Sharalyn Richards, a teacher at Mokapu Elementary, said the mood among her peers was "pensive," adding that the teachers plan to stick together.

"With no news coming from the negotiating committees, it make us more convinced that we'll be walking."

Ginoza said the union will continue with its public relations campaign including last night's vigil.

Both sides argued their case to the public in the media in recent weeks, spending thousands of dollars on television and newspaper advertisements, brochures and other paraphernalia.

The state's chief negotiator, Davis Yogi, said with the strike deadline so close, the focus now is returning to bargaining.

"We're talking to each other rather than through others," Yogi said, referring to the media.

Friedman said because parents are not party to the negotiations, they have to stay tuned to news accounts to find out the latest on the negotiations and how it might affect them.

"At this very moment, parents are trying to make alternative arrangements for their children," he said. "There's a tremendous shortage of day care facilities and community programs, and not knowing adds to the average parent's already stressful life."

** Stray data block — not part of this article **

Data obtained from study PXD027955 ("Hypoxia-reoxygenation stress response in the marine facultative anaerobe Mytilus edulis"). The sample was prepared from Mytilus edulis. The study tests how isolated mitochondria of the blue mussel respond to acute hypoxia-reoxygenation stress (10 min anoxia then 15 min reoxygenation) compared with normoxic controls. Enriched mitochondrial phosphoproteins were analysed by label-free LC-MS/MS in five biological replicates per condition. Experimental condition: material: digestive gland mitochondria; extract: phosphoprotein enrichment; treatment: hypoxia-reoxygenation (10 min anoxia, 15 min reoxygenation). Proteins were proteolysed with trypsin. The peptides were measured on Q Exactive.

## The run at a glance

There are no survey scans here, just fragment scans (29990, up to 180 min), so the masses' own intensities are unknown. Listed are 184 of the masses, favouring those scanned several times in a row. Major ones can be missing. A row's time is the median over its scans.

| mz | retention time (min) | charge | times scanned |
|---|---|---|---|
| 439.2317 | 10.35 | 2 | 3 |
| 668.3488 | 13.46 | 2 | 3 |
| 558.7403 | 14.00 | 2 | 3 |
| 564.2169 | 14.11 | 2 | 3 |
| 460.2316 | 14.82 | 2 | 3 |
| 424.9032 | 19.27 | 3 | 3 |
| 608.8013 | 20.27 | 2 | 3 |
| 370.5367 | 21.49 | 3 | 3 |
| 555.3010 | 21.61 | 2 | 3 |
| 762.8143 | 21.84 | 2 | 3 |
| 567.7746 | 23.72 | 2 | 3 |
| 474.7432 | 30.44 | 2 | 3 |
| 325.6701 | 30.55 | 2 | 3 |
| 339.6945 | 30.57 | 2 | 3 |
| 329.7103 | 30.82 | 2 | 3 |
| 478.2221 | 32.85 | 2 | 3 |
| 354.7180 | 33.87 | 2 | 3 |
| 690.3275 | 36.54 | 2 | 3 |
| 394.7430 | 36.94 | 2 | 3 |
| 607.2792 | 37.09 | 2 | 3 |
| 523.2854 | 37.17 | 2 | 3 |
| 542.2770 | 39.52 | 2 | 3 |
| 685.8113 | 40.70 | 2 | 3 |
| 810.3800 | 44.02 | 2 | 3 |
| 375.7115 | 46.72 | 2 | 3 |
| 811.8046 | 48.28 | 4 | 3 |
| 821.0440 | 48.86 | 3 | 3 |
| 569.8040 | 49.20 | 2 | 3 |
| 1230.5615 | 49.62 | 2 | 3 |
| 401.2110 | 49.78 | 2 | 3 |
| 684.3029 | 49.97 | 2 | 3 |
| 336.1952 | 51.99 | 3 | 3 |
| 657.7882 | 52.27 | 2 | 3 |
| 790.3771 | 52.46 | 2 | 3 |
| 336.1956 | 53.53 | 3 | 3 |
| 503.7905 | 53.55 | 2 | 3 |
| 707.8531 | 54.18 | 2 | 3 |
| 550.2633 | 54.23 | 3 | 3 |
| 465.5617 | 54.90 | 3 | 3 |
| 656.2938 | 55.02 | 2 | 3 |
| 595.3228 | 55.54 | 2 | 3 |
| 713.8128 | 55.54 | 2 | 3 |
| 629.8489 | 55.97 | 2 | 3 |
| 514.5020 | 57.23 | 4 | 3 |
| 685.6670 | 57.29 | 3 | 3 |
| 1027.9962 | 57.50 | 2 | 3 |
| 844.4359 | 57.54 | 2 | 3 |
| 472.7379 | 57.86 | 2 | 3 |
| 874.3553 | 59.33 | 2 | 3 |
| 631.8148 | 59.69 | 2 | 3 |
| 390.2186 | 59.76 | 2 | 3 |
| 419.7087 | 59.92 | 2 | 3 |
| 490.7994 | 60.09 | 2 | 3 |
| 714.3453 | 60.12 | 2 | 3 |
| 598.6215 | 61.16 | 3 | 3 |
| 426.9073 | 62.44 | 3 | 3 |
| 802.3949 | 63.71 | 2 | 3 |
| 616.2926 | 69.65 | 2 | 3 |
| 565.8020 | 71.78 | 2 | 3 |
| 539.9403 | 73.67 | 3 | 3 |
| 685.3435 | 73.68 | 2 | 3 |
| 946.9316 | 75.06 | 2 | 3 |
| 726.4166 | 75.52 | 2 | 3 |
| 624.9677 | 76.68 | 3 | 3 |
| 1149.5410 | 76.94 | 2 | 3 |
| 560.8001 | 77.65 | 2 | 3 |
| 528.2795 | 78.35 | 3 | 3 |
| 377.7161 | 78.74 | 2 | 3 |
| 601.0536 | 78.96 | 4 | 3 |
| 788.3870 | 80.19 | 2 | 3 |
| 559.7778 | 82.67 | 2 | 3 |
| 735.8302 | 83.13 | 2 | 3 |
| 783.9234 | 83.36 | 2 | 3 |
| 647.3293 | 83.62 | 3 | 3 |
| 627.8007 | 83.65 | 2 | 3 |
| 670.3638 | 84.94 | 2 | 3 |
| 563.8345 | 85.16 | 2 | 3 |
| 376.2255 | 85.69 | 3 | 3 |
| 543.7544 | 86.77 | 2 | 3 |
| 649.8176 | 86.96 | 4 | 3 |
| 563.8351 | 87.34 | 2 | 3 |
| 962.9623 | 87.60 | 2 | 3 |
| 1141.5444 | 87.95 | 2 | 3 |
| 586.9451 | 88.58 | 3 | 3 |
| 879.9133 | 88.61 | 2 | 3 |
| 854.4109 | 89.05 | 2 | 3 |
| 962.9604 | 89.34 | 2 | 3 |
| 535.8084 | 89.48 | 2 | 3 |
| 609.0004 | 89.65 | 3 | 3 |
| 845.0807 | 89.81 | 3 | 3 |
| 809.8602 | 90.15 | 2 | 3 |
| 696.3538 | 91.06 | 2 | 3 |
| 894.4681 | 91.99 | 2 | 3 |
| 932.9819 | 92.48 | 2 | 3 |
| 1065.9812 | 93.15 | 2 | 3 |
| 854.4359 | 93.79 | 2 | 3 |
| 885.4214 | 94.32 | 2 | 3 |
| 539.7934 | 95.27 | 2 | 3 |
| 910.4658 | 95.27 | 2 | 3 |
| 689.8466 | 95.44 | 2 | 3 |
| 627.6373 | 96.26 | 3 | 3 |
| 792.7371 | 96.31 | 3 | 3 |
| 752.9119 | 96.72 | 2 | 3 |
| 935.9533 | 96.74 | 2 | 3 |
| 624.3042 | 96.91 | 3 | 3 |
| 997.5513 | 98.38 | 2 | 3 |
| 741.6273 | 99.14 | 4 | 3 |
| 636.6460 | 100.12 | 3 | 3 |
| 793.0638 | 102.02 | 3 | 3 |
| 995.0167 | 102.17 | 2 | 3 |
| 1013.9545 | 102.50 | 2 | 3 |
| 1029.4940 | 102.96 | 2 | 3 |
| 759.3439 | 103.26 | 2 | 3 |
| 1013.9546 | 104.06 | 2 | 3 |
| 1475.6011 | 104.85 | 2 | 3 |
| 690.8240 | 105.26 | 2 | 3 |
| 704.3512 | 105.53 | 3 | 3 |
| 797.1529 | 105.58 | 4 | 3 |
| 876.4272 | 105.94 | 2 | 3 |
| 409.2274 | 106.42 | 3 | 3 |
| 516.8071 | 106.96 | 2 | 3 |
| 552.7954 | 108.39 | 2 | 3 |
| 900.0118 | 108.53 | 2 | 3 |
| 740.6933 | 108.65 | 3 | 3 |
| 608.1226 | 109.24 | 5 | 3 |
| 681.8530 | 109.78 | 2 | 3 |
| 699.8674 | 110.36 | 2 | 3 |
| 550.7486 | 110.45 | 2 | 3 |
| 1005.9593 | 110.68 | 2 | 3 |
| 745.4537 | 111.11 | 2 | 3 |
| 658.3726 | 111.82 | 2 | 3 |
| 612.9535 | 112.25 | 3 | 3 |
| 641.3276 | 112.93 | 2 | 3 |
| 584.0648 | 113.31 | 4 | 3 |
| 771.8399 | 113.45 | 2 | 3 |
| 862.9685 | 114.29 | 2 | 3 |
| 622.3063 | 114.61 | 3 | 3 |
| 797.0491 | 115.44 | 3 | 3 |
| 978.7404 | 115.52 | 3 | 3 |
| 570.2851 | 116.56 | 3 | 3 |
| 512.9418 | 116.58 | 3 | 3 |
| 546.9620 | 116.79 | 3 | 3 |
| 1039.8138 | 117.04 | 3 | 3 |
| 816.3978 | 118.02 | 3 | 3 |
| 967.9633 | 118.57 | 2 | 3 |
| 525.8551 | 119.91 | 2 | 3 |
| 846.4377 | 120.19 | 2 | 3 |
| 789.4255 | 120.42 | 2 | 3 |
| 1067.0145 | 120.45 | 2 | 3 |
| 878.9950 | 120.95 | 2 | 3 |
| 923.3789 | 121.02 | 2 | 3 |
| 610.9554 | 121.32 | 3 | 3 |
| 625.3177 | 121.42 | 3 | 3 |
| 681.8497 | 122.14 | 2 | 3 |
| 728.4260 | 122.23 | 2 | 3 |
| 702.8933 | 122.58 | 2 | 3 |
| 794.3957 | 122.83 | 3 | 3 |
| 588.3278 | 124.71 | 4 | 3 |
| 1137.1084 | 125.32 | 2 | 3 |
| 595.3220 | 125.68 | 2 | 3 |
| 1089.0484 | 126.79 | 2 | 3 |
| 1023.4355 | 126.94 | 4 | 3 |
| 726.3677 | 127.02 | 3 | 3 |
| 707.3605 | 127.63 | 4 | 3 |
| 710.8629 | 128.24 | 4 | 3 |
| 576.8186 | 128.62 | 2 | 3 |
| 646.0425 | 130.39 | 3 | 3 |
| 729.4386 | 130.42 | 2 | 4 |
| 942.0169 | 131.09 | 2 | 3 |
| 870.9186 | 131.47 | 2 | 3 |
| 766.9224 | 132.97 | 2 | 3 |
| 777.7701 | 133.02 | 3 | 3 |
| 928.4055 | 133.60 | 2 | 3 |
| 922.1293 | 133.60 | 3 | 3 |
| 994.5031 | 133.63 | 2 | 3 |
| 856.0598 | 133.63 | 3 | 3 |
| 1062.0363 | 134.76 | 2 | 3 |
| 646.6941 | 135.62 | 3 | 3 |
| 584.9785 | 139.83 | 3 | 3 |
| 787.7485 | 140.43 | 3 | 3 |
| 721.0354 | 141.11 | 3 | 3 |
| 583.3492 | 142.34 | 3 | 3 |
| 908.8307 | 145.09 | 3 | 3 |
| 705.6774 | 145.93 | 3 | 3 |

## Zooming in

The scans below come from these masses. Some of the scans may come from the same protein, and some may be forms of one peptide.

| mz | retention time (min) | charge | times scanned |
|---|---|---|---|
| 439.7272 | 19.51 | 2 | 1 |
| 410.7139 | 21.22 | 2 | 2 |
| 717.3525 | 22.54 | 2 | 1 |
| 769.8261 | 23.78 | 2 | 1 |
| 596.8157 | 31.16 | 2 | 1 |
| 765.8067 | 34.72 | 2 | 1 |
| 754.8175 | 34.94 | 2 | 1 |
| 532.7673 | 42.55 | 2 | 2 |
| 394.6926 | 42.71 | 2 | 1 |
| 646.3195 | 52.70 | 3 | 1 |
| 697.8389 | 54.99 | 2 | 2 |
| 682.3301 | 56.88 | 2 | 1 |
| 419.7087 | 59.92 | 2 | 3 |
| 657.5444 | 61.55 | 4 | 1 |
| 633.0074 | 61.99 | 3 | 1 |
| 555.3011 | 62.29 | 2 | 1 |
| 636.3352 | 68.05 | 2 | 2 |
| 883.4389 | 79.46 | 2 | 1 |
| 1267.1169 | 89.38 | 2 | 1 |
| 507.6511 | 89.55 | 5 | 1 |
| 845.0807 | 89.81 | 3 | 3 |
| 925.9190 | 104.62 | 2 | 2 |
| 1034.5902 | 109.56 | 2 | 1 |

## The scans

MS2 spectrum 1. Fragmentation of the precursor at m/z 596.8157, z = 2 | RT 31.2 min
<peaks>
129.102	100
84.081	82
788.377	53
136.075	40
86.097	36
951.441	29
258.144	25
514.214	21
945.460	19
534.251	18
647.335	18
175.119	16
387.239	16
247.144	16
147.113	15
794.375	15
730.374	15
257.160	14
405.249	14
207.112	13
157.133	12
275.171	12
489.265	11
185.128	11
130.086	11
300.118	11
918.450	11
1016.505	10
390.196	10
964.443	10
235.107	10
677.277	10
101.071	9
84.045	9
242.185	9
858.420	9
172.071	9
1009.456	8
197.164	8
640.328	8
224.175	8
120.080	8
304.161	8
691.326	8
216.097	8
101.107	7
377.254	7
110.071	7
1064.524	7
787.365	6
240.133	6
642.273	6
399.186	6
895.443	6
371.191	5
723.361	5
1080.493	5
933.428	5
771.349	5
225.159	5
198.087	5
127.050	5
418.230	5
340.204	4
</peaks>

Friedman said his organization supports the efforts of both sides to reach an agreement and avert a strike, but "it would certainly be nice to know if progress is being made, whether the sides are hopeful that the impasse will come to an end, or whether we should prepare for worse."

>> HSTA Web site
>> State Web site

teachers may strike

The state Labor Board reverses
itself in ruling for the teachers union

By Crystal Kua